With a bill in progress in the Legislature to fund the Chapter 90 local road and bridge program, Polito said the administration is anxious to sign a bill and get the funds out to cities and towns.
Secretary Theoharides said the state is “trying to get as many outdoor activities [as possible] safely open so that there’s a diversity of opportunities, equitable access, and a balance around letting outdoor businesses open and continue to contribute to local economies.”
The theme of the guidance for these activities is to continue to keep groups under 10 individuals, practice distancing to the greatest extent possible, avoid contact, wear face coverings when distancing may not be possible – such as when entering or exiting a pool area – and practice proper hygiene and sanitization.
“Athletic fields and courts and other playing surfaces are open for non-organized use,” she said.
Competitive sports remain on hold because of the risk of physical contact, though practices and drills may be held with small groups that are adequately spaced. Basketball courts may reopen, but only for shooting baskets and not for pick-up games, which some local officials suggested could present enforcement challenges.
Theoharides reminded local officials that state guidelines do not require the opening of any facility. She noted that many communities are taking a phased-in approach to facilities such as playgrounds and spray decks.
“You should do what makes sense for your community and make sure you have what you need in place before you open,” she said.
With the summer season around the corner, Polito said the 10-person limit on gathering sizes remains in effect until further notice, quashing plans for parades, street festivals, road races or any event intended to draw a crowd. Outdoor spaces do, however, allow for more small groups to use the same field, park or picnic area.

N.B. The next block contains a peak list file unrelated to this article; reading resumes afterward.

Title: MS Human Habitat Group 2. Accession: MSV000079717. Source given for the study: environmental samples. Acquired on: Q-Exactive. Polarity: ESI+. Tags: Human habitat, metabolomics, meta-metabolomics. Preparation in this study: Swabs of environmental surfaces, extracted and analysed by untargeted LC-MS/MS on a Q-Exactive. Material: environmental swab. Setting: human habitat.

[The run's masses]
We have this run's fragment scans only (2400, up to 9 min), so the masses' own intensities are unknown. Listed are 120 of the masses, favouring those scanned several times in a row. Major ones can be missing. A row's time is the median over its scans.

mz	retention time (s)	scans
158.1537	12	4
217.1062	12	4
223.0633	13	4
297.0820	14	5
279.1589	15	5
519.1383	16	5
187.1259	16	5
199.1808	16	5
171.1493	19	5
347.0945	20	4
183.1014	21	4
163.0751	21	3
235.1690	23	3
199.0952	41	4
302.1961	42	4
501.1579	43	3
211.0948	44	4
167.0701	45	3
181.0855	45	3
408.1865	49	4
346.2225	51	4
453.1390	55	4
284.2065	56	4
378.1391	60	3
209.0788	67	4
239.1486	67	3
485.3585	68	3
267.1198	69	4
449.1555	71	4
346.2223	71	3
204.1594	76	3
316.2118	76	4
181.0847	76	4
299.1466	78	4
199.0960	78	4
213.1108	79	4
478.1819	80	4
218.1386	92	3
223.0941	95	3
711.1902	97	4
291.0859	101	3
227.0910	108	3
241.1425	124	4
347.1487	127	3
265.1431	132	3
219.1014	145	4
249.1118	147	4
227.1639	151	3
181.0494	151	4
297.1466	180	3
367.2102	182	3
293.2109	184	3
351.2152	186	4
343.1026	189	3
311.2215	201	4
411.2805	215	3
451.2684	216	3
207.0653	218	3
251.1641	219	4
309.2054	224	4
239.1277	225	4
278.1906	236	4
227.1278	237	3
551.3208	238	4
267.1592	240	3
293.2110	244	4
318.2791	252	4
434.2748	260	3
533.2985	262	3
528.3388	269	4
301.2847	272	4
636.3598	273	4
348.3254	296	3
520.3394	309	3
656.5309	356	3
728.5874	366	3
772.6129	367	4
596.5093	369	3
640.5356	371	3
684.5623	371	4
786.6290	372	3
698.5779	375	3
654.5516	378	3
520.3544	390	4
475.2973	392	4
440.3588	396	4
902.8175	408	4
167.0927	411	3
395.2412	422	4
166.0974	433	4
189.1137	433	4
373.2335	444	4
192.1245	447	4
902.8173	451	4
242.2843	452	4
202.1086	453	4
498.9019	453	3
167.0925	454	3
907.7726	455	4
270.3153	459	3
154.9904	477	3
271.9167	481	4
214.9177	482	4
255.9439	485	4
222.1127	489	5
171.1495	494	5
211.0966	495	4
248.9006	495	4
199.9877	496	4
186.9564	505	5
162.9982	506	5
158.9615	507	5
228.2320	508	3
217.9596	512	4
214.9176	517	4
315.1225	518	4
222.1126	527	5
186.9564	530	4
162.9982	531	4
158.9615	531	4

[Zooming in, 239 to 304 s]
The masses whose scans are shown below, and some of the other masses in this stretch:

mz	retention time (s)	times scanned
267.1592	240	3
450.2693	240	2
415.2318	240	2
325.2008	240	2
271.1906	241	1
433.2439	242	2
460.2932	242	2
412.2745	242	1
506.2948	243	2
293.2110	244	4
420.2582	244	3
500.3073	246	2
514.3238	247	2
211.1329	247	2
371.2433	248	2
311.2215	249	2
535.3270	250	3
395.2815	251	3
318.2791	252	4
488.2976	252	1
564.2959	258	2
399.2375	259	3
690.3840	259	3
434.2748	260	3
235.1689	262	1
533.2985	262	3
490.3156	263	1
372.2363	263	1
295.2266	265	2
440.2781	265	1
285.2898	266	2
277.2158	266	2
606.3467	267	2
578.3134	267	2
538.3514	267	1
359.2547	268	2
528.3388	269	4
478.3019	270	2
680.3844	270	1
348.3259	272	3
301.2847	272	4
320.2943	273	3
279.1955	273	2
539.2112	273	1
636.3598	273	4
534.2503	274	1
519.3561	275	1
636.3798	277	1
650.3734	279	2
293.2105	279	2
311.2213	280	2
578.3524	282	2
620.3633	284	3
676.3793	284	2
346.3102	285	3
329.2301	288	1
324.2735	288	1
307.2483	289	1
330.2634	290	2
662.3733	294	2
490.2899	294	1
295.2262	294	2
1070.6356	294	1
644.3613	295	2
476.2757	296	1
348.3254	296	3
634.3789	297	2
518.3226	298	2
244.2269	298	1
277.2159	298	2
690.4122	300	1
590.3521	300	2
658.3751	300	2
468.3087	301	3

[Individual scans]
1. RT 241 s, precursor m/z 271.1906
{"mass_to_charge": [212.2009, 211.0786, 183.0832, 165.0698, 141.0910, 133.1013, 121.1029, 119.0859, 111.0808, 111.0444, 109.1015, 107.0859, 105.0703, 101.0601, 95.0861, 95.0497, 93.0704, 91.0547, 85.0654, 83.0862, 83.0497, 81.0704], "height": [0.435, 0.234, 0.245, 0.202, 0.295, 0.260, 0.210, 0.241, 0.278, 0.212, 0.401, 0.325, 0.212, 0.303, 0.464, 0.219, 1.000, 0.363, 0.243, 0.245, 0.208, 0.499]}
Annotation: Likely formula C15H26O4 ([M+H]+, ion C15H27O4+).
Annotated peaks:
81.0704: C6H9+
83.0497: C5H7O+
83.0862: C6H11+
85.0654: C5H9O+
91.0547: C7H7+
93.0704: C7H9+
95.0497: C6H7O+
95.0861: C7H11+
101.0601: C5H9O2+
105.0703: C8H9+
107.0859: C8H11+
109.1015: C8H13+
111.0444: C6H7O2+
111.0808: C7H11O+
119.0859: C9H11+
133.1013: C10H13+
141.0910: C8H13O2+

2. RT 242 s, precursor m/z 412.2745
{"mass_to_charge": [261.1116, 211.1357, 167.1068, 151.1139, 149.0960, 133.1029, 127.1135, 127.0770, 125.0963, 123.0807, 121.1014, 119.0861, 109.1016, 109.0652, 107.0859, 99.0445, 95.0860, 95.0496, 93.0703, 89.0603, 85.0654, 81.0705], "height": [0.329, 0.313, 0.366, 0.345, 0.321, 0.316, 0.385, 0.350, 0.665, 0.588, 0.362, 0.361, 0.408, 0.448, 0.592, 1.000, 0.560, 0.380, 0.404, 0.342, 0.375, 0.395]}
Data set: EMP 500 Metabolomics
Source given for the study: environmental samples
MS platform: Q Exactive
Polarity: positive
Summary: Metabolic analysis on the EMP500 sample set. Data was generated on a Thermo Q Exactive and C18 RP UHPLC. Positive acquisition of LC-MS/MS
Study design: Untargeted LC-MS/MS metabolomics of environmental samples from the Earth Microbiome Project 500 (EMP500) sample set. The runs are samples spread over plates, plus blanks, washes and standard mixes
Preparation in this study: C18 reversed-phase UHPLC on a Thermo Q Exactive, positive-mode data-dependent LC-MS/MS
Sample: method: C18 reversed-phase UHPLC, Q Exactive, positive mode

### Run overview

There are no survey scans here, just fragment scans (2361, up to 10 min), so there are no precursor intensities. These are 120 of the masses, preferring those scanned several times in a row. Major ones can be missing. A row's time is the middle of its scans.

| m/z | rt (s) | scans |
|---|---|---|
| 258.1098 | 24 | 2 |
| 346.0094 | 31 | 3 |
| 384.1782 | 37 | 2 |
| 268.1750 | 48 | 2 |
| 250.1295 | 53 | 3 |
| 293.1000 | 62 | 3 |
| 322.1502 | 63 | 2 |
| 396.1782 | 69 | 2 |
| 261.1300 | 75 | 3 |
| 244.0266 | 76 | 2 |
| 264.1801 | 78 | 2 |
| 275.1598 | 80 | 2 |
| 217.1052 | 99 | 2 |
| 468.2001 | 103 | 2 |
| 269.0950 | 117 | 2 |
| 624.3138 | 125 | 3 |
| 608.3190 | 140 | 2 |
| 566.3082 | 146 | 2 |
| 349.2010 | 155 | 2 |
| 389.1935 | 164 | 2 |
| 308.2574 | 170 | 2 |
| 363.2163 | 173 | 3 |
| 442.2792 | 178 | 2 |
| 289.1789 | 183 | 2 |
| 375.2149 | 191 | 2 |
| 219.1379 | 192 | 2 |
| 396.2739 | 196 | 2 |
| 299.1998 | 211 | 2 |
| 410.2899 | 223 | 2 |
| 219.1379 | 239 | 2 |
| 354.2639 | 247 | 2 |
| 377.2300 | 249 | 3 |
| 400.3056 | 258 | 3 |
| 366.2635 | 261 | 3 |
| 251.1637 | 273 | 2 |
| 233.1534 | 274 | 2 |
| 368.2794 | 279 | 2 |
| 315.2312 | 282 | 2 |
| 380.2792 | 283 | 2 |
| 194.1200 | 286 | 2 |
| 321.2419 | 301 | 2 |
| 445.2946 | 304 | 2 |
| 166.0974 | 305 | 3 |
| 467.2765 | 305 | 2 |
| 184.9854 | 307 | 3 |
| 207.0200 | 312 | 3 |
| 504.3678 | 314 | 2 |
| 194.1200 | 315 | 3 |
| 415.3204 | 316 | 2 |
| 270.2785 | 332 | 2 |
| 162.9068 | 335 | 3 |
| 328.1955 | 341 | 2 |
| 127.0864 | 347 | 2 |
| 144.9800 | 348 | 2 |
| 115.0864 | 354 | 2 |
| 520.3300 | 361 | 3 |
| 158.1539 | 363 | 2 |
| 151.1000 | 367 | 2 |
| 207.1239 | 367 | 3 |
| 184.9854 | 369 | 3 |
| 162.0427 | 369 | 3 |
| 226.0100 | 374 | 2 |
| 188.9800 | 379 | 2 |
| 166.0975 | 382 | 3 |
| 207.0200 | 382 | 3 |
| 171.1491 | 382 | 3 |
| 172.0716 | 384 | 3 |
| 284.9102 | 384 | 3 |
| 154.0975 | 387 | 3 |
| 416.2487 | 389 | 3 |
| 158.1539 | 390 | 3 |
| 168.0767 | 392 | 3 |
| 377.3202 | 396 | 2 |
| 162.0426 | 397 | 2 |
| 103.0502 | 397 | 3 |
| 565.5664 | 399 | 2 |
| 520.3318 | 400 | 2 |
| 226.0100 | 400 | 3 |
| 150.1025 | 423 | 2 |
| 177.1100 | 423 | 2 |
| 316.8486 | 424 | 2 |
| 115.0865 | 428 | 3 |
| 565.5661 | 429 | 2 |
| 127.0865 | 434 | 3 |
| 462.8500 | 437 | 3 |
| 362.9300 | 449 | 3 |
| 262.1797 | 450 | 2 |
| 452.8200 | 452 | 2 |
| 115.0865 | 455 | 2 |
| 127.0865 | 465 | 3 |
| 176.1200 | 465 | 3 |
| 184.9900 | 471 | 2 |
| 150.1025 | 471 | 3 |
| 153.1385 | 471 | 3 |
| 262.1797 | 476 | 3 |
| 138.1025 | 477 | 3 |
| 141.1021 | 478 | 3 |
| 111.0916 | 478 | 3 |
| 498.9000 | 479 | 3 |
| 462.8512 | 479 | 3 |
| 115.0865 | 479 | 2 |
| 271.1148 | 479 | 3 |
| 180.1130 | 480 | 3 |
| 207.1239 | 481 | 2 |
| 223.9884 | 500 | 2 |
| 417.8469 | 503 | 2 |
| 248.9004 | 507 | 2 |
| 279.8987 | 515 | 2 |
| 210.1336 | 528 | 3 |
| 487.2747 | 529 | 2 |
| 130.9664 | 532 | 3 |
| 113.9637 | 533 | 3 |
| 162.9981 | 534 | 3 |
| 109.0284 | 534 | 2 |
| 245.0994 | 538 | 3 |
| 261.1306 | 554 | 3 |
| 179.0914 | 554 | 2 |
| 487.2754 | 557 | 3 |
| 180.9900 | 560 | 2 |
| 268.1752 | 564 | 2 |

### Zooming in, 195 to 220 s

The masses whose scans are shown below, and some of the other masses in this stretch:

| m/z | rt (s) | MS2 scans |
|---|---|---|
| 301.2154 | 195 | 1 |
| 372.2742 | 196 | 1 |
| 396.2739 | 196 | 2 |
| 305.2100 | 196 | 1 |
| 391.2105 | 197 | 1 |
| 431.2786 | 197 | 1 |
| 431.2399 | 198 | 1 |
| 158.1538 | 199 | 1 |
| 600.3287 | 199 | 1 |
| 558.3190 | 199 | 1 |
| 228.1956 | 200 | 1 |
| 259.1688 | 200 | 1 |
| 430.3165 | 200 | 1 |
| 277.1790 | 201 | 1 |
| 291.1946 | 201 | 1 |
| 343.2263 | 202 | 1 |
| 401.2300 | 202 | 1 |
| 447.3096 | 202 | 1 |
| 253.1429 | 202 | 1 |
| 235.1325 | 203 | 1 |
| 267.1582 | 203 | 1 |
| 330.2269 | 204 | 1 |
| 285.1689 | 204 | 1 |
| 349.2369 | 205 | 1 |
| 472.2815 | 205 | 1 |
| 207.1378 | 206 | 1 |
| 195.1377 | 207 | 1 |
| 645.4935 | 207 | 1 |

“It’s obviously OK to have many more than 10 people at a beach or a park,” Theoharides said, “but bringing together people at the same time and place for the same purpose is what creates the difficulties and the risk [of COVID transmission]. And those are the things we are not doing right now.”
She said the guidance for beaches is largely the same as it was for Phase 1, calling for 12-foot spacing between groups, though non-contact ball games are now allowed.
Public and semi-public outdoor swimming pools can reopen in Phase 2, but indoor pools are reopening only for supervised sports and camps for those under age 18.
“We are asking pool operators to look at the loads in terms of ensuring social distancing can be maintained on the deck areas of pools,” Theoharides said. “And we’re saying that capacity should not exceed 40% of the existing pool facility’s capacity, but pool operators are allowed to go below that, if they feel like that number doesn’t allow for safe social distancing.”
Swim teams may work with coaches, but individual swim instruction is not yet allowed. Hot tubs and whirlpools remain closed.
Guidance from the U.S. Centers for Disease Control indicates that the risk of COVID transmission on surfaces at playgrounds and outdoor fitness areas is low, and outdoor areas generally require normal routine cleaning but not disinfection. High-touch surfaces, including grab bars and railings, tables and benches, should be frequently cleaned.
“It’s really more about parents being able to keep their kids distanced,” Theoharides said, “and adhering to guidance related to masks and proper hygiene, washing hands before and after coming to a playground, and not coming when they’re sick.”
Users are responsible for cleaning picnic tables before and after use, she said.
Outdoor fitness classes are allowed, but must be limited to 10 participants.
Today’s conference call was the twelfth in the weekly series arranged by the MMA. They are held every Tuesday afternoon.